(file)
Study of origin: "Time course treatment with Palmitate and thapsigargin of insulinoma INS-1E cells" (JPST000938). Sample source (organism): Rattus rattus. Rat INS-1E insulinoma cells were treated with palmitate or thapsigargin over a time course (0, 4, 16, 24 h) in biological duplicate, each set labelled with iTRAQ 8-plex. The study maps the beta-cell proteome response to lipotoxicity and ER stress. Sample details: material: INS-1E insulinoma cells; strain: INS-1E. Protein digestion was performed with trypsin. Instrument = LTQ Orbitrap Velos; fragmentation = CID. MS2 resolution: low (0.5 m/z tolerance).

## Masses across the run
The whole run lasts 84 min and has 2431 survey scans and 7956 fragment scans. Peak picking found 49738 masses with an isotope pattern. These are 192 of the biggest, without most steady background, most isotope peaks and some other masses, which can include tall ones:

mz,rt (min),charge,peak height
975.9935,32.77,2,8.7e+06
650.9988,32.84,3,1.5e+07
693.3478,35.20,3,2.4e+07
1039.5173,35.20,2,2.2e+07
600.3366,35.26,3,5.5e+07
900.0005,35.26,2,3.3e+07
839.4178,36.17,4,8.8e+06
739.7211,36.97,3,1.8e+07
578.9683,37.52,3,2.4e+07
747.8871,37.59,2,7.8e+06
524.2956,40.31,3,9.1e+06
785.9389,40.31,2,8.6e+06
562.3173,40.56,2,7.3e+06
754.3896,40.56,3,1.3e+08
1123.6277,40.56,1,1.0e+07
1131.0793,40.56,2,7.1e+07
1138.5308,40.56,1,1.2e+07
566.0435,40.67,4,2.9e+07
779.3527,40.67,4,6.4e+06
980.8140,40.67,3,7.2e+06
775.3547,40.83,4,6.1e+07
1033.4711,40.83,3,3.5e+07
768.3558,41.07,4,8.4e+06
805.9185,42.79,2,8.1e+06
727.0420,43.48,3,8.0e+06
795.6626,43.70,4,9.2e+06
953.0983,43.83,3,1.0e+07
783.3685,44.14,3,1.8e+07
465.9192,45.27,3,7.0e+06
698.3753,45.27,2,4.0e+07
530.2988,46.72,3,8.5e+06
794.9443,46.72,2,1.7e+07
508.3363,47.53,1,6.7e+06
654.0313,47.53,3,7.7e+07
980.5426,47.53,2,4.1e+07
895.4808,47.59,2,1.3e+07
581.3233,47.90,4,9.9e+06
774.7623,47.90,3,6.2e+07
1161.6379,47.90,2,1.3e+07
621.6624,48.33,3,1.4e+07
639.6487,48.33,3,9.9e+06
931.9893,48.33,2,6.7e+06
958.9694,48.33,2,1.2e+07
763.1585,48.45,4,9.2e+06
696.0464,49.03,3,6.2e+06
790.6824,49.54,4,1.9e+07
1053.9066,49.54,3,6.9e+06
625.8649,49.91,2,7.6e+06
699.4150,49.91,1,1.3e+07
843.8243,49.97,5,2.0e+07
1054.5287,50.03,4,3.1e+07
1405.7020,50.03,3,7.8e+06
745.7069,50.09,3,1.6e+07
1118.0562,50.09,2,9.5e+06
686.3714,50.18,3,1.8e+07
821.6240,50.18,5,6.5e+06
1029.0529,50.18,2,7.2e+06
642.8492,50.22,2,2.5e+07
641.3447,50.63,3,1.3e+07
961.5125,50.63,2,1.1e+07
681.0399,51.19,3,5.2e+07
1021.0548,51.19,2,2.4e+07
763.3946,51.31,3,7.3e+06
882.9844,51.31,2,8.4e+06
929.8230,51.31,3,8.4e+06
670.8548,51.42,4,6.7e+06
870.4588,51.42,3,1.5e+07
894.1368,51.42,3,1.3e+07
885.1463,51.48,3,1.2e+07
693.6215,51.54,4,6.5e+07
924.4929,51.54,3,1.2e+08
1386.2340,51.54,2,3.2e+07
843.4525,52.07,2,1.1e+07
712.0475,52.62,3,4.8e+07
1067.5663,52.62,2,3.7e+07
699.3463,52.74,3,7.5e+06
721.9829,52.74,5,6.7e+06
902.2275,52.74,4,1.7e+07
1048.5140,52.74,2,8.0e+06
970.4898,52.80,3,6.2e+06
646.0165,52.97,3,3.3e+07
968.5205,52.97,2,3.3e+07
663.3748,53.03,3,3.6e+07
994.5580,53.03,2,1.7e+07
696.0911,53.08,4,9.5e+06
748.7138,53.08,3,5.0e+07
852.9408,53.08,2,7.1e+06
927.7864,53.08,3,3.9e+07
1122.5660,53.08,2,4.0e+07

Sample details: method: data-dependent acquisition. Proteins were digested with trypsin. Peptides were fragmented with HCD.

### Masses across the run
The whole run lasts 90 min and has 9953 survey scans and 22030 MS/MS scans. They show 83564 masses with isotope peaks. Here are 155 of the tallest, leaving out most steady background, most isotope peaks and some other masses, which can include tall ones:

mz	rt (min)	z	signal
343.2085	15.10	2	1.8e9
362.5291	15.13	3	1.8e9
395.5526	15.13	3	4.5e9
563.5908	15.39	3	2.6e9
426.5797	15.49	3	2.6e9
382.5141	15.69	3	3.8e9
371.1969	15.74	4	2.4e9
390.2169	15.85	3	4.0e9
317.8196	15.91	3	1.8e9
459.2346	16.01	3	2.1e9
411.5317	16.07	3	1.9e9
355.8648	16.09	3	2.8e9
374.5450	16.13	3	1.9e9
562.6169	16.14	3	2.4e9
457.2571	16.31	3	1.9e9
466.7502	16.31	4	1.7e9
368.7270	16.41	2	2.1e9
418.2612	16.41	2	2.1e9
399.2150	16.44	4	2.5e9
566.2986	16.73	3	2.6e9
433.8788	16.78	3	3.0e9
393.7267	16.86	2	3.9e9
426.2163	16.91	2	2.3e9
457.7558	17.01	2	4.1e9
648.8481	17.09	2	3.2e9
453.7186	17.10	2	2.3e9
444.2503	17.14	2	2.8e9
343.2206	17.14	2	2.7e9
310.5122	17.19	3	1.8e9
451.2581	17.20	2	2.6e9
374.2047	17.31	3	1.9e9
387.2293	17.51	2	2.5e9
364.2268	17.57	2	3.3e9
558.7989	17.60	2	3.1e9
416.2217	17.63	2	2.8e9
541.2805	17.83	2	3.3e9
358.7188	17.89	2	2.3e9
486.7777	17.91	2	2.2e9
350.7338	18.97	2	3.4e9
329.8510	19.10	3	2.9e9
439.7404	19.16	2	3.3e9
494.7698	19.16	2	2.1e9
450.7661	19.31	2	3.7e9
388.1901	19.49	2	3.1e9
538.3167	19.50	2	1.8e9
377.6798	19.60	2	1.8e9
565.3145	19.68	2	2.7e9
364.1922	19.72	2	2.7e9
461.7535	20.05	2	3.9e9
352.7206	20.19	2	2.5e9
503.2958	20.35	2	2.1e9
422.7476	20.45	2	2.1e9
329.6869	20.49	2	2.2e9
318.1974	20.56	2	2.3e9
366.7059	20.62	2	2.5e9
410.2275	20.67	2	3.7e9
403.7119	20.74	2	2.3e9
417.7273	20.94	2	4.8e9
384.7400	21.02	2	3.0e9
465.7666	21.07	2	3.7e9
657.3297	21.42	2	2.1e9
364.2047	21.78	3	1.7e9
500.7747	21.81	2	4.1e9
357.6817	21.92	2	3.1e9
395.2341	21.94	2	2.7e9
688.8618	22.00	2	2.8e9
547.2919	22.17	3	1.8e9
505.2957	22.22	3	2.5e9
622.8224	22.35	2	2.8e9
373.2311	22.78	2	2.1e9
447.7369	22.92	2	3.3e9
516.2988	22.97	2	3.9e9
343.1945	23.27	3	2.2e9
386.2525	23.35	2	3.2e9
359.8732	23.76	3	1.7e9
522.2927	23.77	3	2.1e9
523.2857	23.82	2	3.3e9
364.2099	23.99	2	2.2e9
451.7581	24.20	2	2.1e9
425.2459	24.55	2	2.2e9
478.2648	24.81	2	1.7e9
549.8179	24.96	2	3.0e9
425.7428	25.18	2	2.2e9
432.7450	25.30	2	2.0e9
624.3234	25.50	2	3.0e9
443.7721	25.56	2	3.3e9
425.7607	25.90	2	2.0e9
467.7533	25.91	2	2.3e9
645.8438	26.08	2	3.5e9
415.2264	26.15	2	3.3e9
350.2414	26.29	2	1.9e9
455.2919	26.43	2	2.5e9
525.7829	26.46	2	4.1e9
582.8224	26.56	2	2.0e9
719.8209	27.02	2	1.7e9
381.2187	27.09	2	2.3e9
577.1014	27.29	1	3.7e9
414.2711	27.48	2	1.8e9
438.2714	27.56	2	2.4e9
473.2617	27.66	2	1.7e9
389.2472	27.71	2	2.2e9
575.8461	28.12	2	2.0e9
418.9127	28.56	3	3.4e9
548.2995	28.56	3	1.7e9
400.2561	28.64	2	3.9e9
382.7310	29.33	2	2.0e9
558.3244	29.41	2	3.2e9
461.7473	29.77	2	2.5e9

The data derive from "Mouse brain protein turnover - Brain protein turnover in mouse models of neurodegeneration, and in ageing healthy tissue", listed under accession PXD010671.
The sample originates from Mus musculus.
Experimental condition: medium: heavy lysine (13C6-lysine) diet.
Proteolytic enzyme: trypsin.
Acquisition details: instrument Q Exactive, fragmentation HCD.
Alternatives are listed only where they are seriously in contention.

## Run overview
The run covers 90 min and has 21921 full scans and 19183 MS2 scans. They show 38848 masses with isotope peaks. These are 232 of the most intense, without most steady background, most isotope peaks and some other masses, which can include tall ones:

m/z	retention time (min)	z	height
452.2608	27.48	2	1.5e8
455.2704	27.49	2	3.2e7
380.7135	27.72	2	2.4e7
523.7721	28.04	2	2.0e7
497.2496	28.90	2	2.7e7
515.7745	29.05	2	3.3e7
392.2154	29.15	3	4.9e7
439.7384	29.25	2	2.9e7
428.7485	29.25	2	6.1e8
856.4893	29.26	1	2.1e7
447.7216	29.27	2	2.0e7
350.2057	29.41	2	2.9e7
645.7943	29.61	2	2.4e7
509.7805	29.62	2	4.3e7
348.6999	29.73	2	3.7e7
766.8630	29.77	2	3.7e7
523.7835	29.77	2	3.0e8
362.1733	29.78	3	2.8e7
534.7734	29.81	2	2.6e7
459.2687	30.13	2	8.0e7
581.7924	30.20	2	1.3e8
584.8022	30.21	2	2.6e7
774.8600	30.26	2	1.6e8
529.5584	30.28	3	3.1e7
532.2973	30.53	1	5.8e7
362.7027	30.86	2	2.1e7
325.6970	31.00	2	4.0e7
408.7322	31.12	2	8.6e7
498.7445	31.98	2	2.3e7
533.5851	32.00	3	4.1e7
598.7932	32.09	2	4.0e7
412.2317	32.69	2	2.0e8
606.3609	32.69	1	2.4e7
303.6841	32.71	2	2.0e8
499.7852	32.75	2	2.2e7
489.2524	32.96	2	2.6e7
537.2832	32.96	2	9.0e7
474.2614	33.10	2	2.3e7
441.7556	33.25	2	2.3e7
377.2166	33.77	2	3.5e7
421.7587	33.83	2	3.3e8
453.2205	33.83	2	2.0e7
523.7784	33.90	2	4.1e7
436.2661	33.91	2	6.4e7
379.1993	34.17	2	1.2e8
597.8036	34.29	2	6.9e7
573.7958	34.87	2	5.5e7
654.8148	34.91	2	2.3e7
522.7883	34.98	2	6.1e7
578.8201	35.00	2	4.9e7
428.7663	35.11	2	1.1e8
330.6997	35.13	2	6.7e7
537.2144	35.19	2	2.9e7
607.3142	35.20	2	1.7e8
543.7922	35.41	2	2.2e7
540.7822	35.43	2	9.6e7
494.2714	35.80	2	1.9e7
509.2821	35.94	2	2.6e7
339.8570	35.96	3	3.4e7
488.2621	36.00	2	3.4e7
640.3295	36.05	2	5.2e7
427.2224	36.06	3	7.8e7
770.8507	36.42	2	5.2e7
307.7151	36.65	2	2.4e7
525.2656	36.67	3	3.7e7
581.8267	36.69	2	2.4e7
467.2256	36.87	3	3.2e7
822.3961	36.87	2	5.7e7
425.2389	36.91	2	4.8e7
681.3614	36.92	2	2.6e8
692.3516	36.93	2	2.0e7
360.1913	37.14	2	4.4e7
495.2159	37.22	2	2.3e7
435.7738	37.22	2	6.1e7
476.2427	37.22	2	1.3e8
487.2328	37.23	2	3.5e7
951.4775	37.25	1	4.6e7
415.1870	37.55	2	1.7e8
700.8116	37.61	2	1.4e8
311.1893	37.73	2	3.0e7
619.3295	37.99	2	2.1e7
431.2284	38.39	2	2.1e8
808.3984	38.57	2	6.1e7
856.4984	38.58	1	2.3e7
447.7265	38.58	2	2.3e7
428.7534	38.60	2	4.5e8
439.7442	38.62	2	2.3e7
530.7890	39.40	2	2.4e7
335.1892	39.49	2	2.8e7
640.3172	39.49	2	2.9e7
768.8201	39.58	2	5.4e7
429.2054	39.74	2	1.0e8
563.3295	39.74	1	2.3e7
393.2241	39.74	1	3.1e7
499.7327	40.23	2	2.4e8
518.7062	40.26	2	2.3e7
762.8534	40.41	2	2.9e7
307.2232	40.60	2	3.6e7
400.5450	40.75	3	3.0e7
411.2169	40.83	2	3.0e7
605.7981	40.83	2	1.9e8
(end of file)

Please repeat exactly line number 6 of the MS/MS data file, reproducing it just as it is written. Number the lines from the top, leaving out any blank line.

650.9988,32.84,3,1.5e+07